Duluth woman powered by paddleA person doesn’t need to see Julie Deters of Duluth’s Fond du Lac neighborhood on the water to know her favorite sport.
By: Jana Peterson, Pine Journal
A person doesn’t need to see Julie Deters of Duluth’s Fond du Lac neighborhood on the water to know her favorite sport. You don’t have to admire her well-defined arm and shoulder muscles, or find out that the Maori hook she wears as a pendant means “safety on the water.”
You don’t even have to know that the Cloquet art teacher somehow managed to become No. 1 in the world last winter on the Concept 2 rowing machine in the 2013 indoor rowing season.
All you have to do is drive behind her and read the license plate.
“We Kanu” it says.
A previous vanity plate read: “Qajaq” (“kayak” in Inuit).
Be it racing canoes, kayaks, outrigger canoes, the rowing machine or the dragon boat, Julie Deters is all about paddling.
Especially in a dragon boat.
Deters’ latest accomplishment is qualifying for a spot on the Senior A Mixed Team USA that will travel to Hungary this month to compete in the International Dragon Boat Festival.
The Lake Superior Dragon Boat Festival — where Julie and her husband, Ron Deters, started in the sport — began 12 years ago.
At the time, Ron Deters was the Duluth Boat Club program director and in charge of teaching all the dragon boat teams how to paddle and steer the boats. The standard crew complement of a contemporary dragon boat is around 22, comprising 20 paddlers in pairs facing toward the bow of the boat, one drummer (or caller) at the bow facing toward the paddlers, and one sweep or helmsman at the rear of the boat.
Their co-ed team was called the Stone Dragons, and Julie Deters became the lead pacer.
“The idea is that everyone paddles in perfect synchronicity,” Julie Deters said. “You need to get to the point where you don’t need to think, it’s just kind of in your muscle memory.”
The Stone Dragons won the Lake Superior Festival every year they entered except the first, she added. After the first couple years, Ron Deters (on behalf of the Duluth Boat Club) purchased three “OC-6” canoes, aka outrigger canoes. The advantage of the OC-6, he knew, was that it only took six people to propel the boat instead of 20.
Pretty soon, Julie Deters started a women’s outrigger training group, which grew to about 60 women after three years.
So she formed an all-women outrigger racing team to compete at other regional events. They called themselves “Mahi Wahine,” which translates as “strong women” in Hawaiian.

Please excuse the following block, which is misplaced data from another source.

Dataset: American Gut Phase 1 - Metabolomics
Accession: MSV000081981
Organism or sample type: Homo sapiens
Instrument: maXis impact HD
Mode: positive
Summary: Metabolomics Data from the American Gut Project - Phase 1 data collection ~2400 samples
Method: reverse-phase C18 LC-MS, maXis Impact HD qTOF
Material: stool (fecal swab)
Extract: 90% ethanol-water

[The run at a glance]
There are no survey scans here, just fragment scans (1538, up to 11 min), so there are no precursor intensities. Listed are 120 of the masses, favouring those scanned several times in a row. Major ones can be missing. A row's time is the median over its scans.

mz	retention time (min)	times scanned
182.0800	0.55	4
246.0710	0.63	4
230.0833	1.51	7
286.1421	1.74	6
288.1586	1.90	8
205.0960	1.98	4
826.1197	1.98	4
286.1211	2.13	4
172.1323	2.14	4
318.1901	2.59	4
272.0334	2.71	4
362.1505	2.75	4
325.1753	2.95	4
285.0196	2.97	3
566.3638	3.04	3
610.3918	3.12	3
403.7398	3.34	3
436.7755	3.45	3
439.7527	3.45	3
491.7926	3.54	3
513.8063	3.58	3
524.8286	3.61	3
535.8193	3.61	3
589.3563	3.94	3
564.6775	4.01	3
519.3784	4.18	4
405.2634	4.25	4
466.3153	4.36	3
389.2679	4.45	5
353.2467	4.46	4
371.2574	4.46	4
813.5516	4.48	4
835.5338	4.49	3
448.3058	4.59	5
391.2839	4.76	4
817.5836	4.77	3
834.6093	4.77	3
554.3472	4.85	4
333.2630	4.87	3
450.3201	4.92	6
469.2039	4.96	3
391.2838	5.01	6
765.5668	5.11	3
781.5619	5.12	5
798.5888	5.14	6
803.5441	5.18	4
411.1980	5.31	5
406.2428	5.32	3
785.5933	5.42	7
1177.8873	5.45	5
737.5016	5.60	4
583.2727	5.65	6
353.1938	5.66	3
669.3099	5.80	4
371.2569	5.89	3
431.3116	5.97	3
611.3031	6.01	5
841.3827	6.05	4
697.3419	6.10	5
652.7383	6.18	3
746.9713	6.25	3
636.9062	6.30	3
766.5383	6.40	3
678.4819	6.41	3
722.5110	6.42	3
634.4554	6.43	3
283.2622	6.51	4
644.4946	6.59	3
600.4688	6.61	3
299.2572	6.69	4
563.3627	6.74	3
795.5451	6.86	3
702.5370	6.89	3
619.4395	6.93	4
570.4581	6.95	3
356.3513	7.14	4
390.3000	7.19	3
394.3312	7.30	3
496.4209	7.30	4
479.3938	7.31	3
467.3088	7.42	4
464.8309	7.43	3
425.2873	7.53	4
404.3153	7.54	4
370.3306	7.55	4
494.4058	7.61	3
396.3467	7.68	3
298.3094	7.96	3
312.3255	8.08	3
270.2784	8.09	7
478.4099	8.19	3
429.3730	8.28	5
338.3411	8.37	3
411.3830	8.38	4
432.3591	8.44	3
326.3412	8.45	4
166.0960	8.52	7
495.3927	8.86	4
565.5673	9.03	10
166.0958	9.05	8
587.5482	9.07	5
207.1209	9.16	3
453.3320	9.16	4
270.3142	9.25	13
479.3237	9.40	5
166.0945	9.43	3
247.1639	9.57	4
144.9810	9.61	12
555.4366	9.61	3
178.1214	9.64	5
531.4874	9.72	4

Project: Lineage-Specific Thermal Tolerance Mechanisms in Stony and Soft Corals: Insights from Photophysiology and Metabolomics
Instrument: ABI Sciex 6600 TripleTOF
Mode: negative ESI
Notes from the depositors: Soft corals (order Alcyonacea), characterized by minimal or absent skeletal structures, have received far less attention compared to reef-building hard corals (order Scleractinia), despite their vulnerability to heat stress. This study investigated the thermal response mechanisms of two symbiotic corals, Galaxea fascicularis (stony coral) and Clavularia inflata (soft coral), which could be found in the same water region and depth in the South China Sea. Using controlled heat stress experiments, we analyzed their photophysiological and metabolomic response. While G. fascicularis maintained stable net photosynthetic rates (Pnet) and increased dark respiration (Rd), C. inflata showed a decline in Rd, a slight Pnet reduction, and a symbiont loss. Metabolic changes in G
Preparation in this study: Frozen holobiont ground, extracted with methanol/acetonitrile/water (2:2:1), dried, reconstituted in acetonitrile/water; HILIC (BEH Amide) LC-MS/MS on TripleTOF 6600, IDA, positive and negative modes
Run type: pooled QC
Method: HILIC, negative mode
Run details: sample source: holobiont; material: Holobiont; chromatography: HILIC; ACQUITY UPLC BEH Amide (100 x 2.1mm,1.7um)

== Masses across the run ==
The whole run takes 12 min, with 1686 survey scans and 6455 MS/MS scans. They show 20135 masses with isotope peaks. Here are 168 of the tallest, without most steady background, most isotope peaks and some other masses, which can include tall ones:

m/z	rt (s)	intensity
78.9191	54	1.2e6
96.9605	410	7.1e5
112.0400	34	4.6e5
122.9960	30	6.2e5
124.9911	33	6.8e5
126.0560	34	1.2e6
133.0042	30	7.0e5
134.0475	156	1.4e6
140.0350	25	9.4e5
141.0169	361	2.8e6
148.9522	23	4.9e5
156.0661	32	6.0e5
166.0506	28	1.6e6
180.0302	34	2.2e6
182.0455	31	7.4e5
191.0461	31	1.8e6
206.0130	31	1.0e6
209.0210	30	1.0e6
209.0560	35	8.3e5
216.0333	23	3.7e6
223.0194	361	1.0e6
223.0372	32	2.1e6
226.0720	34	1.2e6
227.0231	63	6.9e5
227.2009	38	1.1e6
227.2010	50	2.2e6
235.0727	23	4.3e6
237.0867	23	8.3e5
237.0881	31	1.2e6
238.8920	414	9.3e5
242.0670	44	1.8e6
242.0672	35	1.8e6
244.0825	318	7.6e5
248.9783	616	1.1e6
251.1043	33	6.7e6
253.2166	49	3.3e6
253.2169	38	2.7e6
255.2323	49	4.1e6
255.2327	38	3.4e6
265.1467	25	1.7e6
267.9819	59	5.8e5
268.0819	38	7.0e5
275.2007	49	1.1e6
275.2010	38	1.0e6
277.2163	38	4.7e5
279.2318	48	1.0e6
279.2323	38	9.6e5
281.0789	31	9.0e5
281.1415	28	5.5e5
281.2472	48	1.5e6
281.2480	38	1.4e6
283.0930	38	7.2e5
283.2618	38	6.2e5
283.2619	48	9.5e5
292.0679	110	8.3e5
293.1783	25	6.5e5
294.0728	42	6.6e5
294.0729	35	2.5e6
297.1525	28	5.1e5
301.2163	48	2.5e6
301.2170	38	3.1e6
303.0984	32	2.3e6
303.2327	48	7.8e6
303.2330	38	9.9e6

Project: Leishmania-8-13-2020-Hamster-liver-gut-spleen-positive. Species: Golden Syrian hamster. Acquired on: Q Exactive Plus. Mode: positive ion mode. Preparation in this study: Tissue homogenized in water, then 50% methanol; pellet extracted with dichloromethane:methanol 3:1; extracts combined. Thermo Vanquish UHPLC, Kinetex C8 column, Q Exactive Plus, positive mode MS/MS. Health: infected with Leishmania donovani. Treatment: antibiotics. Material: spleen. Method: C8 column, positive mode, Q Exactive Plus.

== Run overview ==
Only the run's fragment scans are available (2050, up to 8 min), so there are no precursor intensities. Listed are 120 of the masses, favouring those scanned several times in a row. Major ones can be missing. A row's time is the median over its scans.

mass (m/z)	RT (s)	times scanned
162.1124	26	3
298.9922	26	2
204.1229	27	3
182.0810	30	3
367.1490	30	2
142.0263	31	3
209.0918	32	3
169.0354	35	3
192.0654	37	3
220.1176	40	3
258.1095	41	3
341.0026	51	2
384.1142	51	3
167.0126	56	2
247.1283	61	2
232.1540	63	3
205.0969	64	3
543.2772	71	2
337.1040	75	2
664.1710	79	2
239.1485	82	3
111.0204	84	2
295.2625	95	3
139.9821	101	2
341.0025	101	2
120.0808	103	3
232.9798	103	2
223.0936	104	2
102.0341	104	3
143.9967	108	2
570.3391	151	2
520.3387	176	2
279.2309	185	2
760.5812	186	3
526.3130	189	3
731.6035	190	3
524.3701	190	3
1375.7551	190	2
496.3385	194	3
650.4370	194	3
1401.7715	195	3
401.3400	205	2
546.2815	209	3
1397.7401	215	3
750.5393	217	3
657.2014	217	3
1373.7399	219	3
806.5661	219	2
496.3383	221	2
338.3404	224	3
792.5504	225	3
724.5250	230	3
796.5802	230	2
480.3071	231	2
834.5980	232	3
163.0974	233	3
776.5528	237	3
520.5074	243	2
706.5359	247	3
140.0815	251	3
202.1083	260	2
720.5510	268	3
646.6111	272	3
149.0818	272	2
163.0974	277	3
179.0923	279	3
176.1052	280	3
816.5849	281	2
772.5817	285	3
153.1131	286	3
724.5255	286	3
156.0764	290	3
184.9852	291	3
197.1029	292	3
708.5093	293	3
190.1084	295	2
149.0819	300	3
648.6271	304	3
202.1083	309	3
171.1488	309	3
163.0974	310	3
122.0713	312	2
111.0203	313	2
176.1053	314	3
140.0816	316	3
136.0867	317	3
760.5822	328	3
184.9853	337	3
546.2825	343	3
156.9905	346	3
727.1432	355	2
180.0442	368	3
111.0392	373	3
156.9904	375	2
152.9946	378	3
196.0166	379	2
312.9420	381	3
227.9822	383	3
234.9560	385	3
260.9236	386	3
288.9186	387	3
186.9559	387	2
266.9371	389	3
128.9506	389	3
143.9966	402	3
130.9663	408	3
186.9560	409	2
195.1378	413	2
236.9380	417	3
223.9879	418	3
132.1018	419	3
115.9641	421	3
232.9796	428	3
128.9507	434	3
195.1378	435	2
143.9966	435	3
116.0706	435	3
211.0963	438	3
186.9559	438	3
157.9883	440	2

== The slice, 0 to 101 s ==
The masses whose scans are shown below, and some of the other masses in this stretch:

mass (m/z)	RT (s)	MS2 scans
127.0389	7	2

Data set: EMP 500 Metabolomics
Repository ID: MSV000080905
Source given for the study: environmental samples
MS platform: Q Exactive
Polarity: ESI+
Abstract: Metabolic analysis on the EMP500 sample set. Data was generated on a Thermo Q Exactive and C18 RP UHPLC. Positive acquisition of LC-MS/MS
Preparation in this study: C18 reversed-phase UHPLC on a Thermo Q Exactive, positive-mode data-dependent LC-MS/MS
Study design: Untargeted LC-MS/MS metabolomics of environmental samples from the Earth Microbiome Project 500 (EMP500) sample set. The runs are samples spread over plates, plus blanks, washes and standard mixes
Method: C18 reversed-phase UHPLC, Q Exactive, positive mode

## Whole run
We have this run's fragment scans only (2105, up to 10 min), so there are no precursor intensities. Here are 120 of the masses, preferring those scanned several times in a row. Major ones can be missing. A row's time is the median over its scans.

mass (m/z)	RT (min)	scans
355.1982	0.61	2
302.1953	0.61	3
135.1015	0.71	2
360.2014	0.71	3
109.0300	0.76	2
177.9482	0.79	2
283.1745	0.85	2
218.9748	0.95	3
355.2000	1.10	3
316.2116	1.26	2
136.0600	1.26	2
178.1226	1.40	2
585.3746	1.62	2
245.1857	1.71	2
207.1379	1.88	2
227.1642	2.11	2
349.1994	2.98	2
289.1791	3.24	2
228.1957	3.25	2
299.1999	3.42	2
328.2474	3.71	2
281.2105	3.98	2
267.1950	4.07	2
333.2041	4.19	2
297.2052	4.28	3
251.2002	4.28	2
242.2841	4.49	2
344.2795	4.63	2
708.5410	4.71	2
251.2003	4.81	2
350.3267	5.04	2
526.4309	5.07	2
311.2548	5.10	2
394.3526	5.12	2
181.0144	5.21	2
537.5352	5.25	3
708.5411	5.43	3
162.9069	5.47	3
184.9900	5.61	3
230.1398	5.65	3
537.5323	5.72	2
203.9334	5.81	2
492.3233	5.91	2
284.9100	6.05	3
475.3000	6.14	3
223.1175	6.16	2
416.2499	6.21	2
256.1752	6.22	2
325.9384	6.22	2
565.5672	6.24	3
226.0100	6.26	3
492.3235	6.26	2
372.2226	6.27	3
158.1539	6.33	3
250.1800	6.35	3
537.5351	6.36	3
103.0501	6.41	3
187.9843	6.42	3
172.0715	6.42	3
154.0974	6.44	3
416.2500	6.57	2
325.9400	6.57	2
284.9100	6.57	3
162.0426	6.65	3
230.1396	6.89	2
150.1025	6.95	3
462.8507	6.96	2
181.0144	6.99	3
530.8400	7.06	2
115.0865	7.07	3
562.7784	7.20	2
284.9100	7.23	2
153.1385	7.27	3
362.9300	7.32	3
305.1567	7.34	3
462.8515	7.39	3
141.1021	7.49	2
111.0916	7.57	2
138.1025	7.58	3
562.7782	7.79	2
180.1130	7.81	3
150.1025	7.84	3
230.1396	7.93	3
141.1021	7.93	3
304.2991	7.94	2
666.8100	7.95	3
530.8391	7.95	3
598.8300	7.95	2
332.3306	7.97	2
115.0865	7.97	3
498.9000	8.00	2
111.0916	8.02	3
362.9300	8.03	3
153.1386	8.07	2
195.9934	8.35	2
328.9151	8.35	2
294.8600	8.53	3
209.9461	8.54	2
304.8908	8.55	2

With the success of Mahi Wahine, an all-women dragon boat racing team was born. Named Wikiwiki Wahine, the new name meant “speedy women.”
Love and paddling
When they first met in college, it was Ron Deters who was the paddler.
“I liked paddling right away,” said Julie Deters, who ran track in high school. “All Ron had was a racing canoe, but it was really low key [canoeing together]. Racing was his thing.”
She would go to canoe races to support him, but didn’t compete herself.
“It was like a big family reunion,” Julie Deters said. “Canoe racers are really solid folk.”
Then they decided to try a race together and discovered they made a really good team.
“I realized my body could do that,” she said.
Canoe racing was her first paddling passion; dragon boat racing came later.
Meanwhile, she and Ron Deters got married — they honeymooned by going sea kayaking in the Apostle Islands — then moved to Madison for a time while they looked for jobs in the Duluth area.
“Ron was very familiar with the water in northern Minnesota,” she said, noting that he had led Boundary Waters canoe trips and worked for a dog musher in the region after college. “We move up here on $6 an hour.”
That was 1991.
After renting a one-room cabin in the outskirts of Duluth for a time, they bought a house and 56 acres in Alborn. Pretty soon they had 10 sled dogs and a couple of sleds.
“We had a lot of fun tooling around the trails,” Julie Deters said, adding that she was teaching in Cloquet by this time and commuted about 100 miles a day back and forth to work.
Then, when she was 30, she got pregnant with their first child, Sam, now a senior in high school.
“We had to make a choice,” she said. “It was either Sam or the dogs.”
Sam won. They gave away or sold their dogs and found a new home in western Duluth, a gorgeous spot right on the St. Louis River.
Sylvie came along three years later. A freshman next year at Cloquet High School, Sylvie has inherited her mother’s artistic talents, while both kids are athletes like their parents.
Although Sylvie teases her mom about her buff arms, Julie Deters said part of what keeps her competing is being a role model for both her children and her students. She wants them to know that women can compete at high levels at any age.
“I remember when I first started getting back into more of a fitness routine after having kids, I’d be a little embarrassed about my muscles,” Deters said. “It seemed like it wasn’t quite as acceptable (as it is today). In time, though, the students would just say ‘That’s who Ms. Deters is — Ms. Deters is strong.’
“The really positive thing is that girls started saying ‘I want to be buff like Ms. Deters when I’m old,’ ” she added. “And boys started to show more respect for me as an athlete.”